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2017 Subaru BRZ Sport-tech Road Test Review

 Copyright: Canadian Auto Press Inc.


Loads of improvements make for a better BRZ 

The much loved BRZ sports coupe received a bevy of improvements for 2017, starting with styling enhancements that include revised front and rear fascias featuring new standard full LED headlamps and LED taillights respectively, interior refinements with added features like upgraded Starlink infotainment that includes a standard rearview camera, plus engine performance and handling improvements highlighted by an all-new VDC Track mode.


 

Fresh new styling intensifies BRZ look 

I like the subtle changes made front and back, the new headlights adding some sophisticated detail and the more complex lower fascia getting F1-style aerodynamics at each corner, my upgraded Sport-tech tester featuring new LED fog lamps as well. The body-colour fender vents get a more windswept look, while the rear deck lid spoiler is now a separate pedestal-mounted body-colour and black aluminum wing for greater rear downforce and a much sportier look, plus it's standard.

Inside, my tester's red stitching on black leather and Alcantara psuede motif is part of my Sport-tech upgrade as well, and is just as nice now as it was the last time I tested it. In other words it's mostly carryover, although some interior details, like an updated standard leather-wrapped steering wheel with better controls, are new.


 

Refinements inside add to the upgrades

Along with the Sport-tech's styling upgrades it gets improved cabin materials such as a soft-touch instrument panel, the $2,000 option also including some extra silver trim, BRZ-embroidered logos on the previously noted red-stitched, leather and psuede front seats, two-way heatable elements added to the latter, illuminated vanity mirrors overhead, dual-zone auto climate control, and a 4.2-in LCD multifunction display ahead of the driver, which stands in substitute for other meters in the rightmost primary "dial". Features integrated within include a lateral G meter, accelerator pedal position, braking force, steering angle, oil and water temperatures, battery voltage, and an integrated stopwatch for recording lap times.


 

More power equals more fun 

Those lap times should improve thanks to a bit more muscle for the BRZ's horizontally opposed DOHC naturally aspirated 2.0-litre "boxer" four-cylinder. It's been massaged with new valves, camshaft and cylinder heads, plus a new aluminum intake manifold and exhaust manifold for an additional five horsepower and five pound feet of torque resulting in 205 of the former and 156 of the latter for models with the as-tested six-speed manual, which also feels more refined and smoother.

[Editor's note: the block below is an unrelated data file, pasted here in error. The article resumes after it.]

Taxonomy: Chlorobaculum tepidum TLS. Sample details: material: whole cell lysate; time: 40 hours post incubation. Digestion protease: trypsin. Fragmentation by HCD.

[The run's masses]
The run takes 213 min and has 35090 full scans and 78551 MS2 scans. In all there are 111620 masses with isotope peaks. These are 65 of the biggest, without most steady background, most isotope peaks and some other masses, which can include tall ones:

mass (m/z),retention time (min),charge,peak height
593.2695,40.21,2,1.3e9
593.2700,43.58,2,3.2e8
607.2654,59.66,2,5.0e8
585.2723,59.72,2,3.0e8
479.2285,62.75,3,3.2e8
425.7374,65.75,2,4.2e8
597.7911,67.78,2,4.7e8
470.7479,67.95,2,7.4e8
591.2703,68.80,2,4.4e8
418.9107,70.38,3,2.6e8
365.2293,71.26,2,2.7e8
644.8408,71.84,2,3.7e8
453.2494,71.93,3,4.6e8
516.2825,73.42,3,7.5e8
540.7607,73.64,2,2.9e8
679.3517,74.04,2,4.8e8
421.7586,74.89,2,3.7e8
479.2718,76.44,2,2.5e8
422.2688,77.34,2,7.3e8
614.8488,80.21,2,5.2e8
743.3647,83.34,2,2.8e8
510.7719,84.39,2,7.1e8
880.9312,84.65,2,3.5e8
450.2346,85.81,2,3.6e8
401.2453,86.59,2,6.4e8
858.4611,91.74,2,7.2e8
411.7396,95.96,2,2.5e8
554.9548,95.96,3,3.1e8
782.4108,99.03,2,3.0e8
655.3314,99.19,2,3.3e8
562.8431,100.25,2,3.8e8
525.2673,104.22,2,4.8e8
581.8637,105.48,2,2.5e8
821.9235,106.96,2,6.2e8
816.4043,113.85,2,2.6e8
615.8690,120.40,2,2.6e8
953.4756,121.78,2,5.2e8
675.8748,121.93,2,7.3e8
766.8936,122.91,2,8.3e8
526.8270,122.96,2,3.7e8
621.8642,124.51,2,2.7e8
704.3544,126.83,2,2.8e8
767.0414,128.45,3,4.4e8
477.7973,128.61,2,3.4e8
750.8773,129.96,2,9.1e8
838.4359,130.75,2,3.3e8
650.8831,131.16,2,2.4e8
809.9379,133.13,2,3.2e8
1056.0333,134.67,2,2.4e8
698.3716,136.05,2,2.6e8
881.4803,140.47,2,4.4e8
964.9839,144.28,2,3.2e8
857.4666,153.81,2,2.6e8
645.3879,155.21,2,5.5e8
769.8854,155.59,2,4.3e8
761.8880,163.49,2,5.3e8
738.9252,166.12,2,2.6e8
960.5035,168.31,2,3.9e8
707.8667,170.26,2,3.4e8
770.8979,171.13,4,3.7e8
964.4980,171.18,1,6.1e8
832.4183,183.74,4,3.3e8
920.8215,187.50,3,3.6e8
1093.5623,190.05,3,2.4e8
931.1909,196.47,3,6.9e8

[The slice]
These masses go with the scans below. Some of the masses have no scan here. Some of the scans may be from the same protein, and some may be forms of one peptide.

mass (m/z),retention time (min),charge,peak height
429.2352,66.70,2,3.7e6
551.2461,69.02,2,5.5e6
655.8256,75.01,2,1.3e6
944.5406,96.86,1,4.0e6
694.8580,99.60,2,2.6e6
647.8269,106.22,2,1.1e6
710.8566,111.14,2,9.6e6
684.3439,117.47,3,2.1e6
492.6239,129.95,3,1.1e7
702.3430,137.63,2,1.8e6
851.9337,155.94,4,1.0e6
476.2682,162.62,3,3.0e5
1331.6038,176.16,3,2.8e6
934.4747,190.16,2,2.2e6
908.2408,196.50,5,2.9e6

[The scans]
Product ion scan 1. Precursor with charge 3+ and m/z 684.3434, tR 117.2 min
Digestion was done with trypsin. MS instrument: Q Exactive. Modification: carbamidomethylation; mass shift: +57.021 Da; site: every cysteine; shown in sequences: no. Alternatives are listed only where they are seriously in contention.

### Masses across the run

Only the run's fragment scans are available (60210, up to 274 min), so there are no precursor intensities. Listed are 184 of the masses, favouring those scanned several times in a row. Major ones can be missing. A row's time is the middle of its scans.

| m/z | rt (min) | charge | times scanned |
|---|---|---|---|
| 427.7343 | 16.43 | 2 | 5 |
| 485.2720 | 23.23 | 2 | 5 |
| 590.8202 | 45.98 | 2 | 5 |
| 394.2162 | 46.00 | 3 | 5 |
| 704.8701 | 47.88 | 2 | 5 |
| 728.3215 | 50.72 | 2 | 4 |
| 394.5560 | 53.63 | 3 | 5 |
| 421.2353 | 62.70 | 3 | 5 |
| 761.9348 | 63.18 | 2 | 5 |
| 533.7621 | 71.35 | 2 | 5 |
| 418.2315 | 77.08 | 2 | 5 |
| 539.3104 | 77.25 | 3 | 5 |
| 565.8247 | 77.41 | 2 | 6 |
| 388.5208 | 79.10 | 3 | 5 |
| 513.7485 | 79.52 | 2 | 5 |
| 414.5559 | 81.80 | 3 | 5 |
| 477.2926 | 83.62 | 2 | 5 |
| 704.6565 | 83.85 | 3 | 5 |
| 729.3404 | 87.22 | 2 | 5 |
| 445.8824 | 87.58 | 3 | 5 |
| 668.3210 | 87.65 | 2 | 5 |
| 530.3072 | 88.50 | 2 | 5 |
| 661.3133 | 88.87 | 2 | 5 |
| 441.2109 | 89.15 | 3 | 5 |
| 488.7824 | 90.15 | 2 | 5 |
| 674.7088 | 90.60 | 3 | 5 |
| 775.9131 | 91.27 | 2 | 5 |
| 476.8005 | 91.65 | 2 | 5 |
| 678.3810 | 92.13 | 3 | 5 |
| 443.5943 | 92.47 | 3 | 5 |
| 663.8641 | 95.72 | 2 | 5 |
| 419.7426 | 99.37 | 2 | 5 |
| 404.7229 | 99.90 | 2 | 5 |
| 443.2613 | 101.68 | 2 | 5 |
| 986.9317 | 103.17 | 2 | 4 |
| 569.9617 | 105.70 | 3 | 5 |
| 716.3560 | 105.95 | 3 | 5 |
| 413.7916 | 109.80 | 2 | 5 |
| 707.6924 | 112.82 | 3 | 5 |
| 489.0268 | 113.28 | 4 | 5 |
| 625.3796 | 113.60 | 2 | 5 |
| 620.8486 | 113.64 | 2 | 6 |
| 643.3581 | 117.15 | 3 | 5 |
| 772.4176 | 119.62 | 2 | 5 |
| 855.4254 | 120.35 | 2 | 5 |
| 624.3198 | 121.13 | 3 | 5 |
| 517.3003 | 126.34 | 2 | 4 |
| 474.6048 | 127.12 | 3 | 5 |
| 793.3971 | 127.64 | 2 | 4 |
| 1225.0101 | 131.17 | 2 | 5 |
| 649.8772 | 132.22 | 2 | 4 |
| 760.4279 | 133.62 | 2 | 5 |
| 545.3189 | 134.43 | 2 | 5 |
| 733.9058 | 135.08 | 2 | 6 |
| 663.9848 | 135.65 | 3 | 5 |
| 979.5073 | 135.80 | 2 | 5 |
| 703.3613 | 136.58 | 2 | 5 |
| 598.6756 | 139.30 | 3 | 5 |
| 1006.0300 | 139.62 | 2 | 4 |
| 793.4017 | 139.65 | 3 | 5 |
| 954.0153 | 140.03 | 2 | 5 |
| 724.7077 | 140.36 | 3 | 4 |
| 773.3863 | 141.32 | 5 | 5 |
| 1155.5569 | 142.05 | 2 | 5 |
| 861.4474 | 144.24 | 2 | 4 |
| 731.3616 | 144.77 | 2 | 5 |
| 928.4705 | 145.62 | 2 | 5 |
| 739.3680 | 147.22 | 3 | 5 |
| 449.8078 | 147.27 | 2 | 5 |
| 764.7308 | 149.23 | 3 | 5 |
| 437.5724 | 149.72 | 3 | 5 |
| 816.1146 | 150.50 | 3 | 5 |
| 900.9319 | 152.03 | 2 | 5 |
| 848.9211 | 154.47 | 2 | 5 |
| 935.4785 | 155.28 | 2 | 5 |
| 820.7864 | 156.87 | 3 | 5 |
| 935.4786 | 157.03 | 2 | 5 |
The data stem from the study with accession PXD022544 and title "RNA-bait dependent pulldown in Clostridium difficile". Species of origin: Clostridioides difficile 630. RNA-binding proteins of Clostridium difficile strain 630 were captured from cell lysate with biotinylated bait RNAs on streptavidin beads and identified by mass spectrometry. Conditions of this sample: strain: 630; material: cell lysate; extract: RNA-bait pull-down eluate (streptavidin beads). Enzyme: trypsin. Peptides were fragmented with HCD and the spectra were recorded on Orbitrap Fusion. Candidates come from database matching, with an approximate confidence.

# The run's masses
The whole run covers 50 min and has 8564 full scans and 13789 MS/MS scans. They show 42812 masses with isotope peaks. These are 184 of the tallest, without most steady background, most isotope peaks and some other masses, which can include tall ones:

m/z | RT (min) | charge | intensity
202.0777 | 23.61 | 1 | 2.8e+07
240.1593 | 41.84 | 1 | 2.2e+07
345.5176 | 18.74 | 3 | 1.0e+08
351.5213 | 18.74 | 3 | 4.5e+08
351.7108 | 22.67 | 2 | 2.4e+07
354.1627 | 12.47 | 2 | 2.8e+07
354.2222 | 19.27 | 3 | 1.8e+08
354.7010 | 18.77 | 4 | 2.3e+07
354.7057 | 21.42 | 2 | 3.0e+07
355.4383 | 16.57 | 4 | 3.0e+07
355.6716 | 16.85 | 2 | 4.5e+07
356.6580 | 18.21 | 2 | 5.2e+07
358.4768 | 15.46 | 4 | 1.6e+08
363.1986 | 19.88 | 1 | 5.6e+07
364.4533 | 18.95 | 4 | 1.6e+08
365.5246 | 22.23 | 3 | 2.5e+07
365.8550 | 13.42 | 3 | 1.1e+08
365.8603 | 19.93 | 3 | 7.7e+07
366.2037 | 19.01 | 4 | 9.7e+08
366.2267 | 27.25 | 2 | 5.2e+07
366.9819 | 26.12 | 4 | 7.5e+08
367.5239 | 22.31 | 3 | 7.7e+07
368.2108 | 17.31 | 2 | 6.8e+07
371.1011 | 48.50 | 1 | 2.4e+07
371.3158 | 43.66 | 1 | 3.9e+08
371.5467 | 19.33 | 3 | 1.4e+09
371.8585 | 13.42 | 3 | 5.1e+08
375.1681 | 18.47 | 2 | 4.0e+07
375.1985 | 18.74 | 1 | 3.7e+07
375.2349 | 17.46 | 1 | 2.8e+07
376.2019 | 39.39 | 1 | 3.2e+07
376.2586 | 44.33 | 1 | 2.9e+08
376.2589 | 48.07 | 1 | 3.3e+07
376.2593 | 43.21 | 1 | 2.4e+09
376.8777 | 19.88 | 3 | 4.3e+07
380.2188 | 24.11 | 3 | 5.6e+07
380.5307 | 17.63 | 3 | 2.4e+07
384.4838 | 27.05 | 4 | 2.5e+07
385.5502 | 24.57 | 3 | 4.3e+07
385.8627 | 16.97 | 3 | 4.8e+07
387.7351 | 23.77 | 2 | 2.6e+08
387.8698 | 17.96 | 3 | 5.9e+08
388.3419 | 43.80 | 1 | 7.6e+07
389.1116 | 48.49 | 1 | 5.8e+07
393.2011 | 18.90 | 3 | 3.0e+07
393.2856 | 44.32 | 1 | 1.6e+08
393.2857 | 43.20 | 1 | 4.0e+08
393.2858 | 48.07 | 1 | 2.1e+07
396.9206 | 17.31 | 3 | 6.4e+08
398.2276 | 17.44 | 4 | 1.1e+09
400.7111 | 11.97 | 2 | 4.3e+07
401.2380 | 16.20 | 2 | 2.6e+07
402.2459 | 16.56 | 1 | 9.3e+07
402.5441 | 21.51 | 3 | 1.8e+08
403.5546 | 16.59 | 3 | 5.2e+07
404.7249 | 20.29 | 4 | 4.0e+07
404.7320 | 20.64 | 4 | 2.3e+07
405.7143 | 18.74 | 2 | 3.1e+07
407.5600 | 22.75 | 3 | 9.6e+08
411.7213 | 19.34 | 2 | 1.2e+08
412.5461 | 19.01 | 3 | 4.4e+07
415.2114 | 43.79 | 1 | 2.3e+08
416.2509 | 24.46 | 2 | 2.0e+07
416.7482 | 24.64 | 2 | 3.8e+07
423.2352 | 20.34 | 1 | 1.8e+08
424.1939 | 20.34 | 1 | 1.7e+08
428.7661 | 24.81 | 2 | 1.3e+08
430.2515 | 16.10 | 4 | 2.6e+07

Subaru provides the option of a six-speed automatic with paddles, which is actually a good alternative if you feel the need and don't mind slightly less output, this version getting the same engine tuned to 200 horsepower and 151 lb-ft of torque, but I was certainly glad for my tester's more engaging DIY combination.

The BRZ has never been solely about straight-line acceleration or optimal speed, but the new setup certainly allows a bit more snap off the line. A new lower final drive ratio, from 4.1 to 4.3:1, paired with a standard Torsen limited-slip differential, helps in this regard, not only with power from standstill, but more thrust when you really need it, like when exiting corners.


 

Few cars handle as well as the BRZ 

Such is the BRZ's forte, and fortunately the new 2017 model feels at least as agile as the outgoing version. What I love about this type of sports car is the ability to have fun without venturing into unwise speeds. After all, most jurisdictions harshly penalize excessive speed, so why bother with a car that's only enjoyable when those limits are breached and the result could result in heavy fines, impoundment, and potential loss of license. Many of us don't have access to a local racetrack or the money to pay for its use, so I've become a big believer in buying the right car for the circumstances, and the BRZ falls perfectly into this real-life philosophy.